Today, of course, few people in industrialized countries "believe" in witches. Yet the standard cultural images of witches that linger -- pointy black hats and black clothes, brooms, warty skin, cauldrons, cats -- those are all based on the accouterments of typical old pagan women of the time. We associate them with "witches" thanks to the anti-witch propaganda issued by the church. (The Disneyized version usually omits the orgies-with-the-devil part.)



Offline Jeff Wrangler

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Re: In the New Yorker...
« Reply #1255 on: September 12, 2015, 03:40:59 pm »
I haven't read it yet, though I probably will. But I'm continually baffled by how much U.S. culture's fascination the Salem witch trials so exceeds our interest in the witch persecutions in Europe. Those went on for hundreds of years and involved the deaths of tens of thousands of people. Yet, in this country at least, you hardly ever hear anyone mention them. I'd never heard of them at all until I was an adult!

I understand your point, but I'm not particularly surprised. You know how so many Americans are so narrowly focused on America. Plus I think scale might have something to do with it. Only 20 people were executed in Salem, and that makes it a lot easier to learn about their individual stories, especially when the records are here. The records are also in English, which in most of Europe they would not be. And writers have kept the story in front of us, from the Mathers and others at the time, on down through Nathaniel Hawthorne.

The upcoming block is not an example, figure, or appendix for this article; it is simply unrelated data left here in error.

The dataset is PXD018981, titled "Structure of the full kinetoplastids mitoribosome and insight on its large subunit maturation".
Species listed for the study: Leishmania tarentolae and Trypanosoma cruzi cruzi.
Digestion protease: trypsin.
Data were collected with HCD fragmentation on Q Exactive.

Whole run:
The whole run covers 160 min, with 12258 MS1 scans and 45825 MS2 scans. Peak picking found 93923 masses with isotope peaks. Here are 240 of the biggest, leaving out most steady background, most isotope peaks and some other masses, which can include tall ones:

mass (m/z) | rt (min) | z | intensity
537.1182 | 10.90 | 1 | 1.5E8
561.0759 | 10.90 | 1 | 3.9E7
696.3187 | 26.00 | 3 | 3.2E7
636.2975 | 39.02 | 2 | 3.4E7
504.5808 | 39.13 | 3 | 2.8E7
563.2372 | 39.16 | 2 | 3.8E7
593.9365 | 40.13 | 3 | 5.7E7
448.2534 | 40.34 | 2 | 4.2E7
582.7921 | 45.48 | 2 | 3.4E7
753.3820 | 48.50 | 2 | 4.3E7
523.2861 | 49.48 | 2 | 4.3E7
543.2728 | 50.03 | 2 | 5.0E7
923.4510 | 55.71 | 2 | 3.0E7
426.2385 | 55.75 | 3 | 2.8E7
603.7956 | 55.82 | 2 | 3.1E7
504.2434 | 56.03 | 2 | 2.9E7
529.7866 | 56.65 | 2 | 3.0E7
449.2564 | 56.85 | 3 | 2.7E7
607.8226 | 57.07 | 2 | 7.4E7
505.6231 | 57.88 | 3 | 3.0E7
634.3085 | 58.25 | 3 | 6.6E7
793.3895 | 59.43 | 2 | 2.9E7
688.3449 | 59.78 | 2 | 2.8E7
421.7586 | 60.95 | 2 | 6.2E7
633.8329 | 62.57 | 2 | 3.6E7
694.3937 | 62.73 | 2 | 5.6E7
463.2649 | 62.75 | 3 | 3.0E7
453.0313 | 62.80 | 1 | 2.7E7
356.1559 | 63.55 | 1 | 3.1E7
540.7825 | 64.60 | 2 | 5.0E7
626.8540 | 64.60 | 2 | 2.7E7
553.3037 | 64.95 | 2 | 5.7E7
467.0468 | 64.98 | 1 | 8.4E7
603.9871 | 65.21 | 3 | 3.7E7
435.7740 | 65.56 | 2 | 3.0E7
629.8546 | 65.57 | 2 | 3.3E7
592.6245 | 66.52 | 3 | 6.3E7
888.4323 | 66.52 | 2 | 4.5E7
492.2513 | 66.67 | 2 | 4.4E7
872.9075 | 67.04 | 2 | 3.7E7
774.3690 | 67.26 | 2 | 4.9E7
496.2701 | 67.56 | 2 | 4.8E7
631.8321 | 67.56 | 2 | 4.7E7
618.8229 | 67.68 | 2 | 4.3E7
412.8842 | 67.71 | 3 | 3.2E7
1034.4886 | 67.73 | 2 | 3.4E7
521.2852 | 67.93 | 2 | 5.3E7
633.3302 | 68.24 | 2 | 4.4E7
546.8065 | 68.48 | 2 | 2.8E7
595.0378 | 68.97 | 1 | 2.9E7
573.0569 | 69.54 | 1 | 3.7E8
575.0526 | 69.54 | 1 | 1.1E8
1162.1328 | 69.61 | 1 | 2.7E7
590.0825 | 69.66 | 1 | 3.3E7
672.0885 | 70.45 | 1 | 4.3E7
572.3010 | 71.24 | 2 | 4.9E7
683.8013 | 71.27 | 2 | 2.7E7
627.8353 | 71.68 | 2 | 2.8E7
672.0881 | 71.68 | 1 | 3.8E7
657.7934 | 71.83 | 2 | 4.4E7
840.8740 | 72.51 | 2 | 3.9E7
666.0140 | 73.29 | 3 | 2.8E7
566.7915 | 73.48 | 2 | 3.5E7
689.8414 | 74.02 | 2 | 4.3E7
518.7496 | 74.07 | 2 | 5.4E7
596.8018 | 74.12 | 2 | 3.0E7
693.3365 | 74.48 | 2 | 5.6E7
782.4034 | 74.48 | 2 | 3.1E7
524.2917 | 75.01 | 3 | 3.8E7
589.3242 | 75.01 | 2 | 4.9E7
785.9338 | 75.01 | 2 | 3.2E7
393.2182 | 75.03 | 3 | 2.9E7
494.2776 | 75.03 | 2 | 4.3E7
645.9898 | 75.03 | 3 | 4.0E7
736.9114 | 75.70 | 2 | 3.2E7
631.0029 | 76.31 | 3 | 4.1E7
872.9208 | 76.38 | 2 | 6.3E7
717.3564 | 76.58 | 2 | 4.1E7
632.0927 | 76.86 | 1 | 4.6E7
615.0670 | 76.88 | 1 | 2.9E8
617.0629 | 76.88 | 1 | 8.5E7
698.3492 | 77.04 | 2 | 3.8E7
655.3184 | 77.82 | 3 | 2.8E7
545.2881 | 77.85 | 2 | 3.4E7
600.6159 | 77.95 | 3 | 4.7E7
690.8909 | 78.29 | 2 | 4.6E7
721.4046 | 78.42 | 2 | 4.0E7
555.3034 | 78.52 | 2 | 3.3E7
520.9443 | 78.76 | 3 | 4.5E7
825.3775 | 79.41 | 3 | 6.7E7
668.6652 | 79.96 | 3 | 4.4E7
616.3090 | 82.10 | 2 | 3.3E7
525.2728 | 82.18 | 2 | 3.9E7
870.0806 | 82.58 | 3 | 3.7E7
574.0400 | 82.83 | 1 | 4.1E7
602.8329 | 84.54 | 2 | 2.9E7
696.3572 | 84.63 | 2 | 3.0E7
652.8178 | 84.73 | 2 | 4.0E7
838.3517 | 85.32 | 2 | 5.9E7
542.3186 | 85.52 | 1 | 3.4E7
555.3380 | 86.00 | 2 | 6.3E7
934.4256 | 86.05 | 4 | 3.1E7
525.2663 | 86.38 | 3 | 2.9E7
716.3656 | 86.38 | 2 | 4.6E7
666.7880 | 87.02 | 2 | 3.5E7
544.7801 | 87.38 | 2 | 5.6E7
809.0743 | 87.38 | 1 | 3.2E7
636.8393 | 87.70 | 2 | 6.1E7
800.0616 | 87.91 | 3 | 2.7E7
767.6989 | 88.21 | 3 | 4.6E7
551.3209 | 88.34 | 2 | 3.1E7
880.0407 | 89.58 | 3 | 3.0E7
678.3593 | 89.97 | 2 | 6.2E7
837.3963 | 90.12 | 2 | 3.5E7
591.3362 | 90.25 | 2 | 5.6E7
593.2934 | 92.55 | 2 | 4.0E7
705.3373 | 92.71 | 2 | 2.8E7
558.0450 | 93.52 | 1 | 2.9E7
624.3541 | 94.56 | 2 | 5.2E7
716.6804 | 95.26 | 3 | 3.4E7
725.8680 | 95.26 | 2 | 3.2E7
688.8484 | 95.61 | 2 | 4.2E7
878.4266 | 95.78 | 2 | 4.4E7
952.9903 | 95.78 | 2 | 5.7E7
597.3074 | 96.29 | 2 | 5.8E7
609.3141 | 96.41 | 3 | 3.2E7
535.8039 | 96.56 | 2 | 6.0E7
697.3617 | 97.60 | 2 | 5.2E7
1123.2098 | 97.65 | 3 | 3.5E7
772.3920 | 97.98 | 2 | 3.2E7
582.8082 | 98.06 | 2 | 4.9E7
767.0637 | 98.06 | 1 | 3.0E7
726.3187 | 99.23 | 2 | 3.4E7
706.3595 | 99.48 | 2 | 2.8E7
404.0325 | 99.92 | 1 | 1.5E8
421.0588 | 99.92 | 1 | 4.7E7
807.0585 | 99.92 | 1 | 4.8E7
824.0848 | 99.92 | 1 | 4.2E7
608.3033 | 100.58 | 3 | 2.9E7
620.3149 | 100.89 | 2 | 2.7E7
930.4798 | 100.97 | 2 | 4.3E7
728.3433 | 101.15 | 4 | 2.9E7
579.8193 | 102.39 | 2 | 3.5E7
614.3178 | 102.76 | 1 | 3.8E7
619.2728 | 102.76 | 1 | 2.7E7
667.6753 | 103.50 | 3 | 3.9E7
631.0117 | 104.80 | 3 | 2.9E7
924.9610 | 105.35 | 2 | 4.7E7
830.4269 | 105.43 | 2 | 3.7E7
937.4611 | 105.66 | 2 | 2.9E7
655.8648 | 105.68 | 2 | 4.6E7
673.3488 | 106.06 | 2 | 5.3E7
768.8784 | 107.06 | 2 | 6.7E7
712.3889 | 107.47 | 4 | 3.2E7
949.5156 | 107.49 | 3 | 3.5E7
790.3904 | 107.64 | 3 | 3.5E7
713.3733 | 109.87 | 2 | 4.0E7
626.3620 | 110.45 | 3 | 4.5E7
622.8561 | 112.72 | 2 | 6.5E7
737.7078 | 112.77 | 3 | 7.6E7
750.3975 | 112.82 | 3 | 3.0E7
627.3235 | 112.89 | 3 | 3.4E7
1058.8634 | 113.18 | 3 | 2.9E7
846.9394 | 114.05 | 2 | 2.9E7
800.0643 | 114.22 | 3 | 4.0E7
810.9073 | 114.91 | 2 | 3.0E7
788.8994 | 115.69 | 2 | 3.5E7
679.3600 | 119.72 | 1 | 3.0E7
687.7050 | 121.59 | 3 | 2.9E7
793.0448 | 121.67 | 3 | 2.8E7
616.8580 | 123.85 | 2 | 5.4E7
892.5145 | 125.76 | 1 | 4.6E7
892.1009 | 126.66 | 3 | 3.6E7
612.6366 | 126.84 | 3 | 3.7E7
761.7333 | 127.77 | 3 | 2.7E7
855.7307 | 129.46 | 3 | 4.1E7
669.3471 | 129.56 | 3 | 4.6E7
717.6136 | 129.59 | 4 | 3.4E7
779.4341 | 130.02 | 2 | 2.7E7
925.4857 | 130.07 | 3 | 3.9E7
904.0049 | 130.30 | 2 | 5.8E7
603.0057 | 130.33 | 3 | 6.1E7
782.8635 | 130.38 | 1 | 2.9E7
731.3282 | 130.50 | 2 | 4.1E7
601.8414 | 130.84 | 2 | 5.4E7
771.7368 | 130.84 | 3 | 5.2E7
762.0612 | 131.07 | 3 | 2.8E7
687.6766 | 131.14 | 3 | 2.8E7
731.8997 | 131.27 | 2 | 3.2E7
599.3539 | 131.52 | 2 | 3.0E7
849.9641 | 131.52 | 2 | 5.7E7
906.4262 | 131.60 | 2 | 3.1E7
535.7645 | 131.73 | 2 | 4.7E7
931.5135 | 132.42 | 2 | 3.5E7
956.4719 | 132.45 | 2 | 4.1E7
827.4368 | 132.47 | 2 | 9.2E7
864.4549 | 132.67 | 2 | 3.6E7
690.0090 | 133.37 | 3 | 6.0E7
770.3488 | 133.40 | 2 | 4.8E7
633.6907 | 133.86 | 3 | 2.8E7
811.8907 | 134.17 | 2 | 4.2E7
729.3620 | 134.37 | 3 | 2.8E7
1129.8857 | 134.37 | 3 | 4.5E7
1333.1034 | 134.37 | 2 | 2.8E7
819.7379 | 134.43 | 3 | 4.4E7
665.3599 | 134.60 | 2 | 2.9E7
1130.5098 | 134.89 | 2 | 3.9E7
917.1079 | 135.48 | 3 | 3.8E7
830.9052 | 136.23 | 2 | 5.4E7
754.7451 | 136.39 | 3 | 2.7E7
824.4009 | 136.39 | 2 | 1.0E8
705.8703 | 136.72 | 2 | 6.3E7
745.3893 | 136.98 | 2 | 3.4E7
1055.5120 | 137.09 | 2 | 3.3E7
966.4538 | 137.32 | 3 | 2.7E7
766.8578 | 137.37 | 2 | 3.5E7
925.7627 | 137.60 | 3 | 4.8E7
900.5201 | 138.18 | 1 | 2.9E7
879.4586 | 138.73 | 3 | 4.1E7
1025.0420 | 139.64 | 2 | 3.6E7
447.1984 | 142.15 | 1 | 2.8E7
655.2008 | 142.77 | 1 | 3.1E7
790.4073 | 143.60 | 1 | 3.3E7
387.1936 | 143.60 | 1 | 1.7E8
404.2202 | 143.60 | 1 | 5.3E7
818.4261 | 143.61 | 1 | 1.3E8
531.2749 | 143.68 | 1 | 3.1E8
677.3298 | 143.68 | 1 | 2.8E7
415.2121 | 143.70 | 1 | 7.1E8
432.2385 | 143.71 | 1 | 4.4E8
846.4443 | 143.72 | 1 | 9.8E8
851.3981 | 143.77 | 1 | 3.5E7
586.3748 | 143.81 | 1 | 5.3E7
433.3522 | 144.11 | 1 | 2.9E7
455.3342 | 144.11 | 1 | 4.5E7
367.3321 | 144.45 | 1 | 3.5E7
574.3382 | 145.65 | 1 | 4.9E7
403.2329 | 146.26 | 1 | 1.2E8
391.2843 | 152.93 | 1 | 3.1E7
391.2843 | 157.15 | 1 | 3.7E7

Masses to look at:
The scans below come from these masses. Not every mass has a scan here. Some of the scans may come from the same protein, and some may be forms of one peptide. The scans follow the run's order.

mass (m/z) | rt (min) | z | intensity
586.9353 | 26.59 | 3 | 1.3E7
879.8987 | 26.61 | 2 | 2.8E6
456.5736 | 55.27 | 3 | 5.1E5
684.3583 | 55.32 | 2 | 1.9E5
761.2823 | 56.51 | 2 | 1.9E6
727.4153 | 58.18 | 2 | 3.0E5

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Salem's trials were a weird crazy quirk that happened long after the European persecutions had dwindled away. And I suppose part of the mystery there is, what provoked the flash of craziness?

But I would have thought scholars would have exhausted speculating about that, too. One of the latest twists--unfortunately I forget exactly where I read it--is that someone noticed that some of the "afflicted children" were refugees from French and Indian raids on the northern New England frontier (war had broken out in 1689).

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But the European persecutions raise the same question. What provoked them? Most of the victims were women, so clearly there was a misogynistic element. Another part was the Christian church wanting to quash pagan practices. Also perhaps the increasingly professionalized -- and male -- medical industry wanted to get rid of people offering traditional herbal cures. And in part it might just have been a way to seize people's property (a practice that continues here today, when most states allow law enforcement officers to use vague and often trumped-up charges as an excuse to seize cars and other property -- as we learned in the New Yorker!).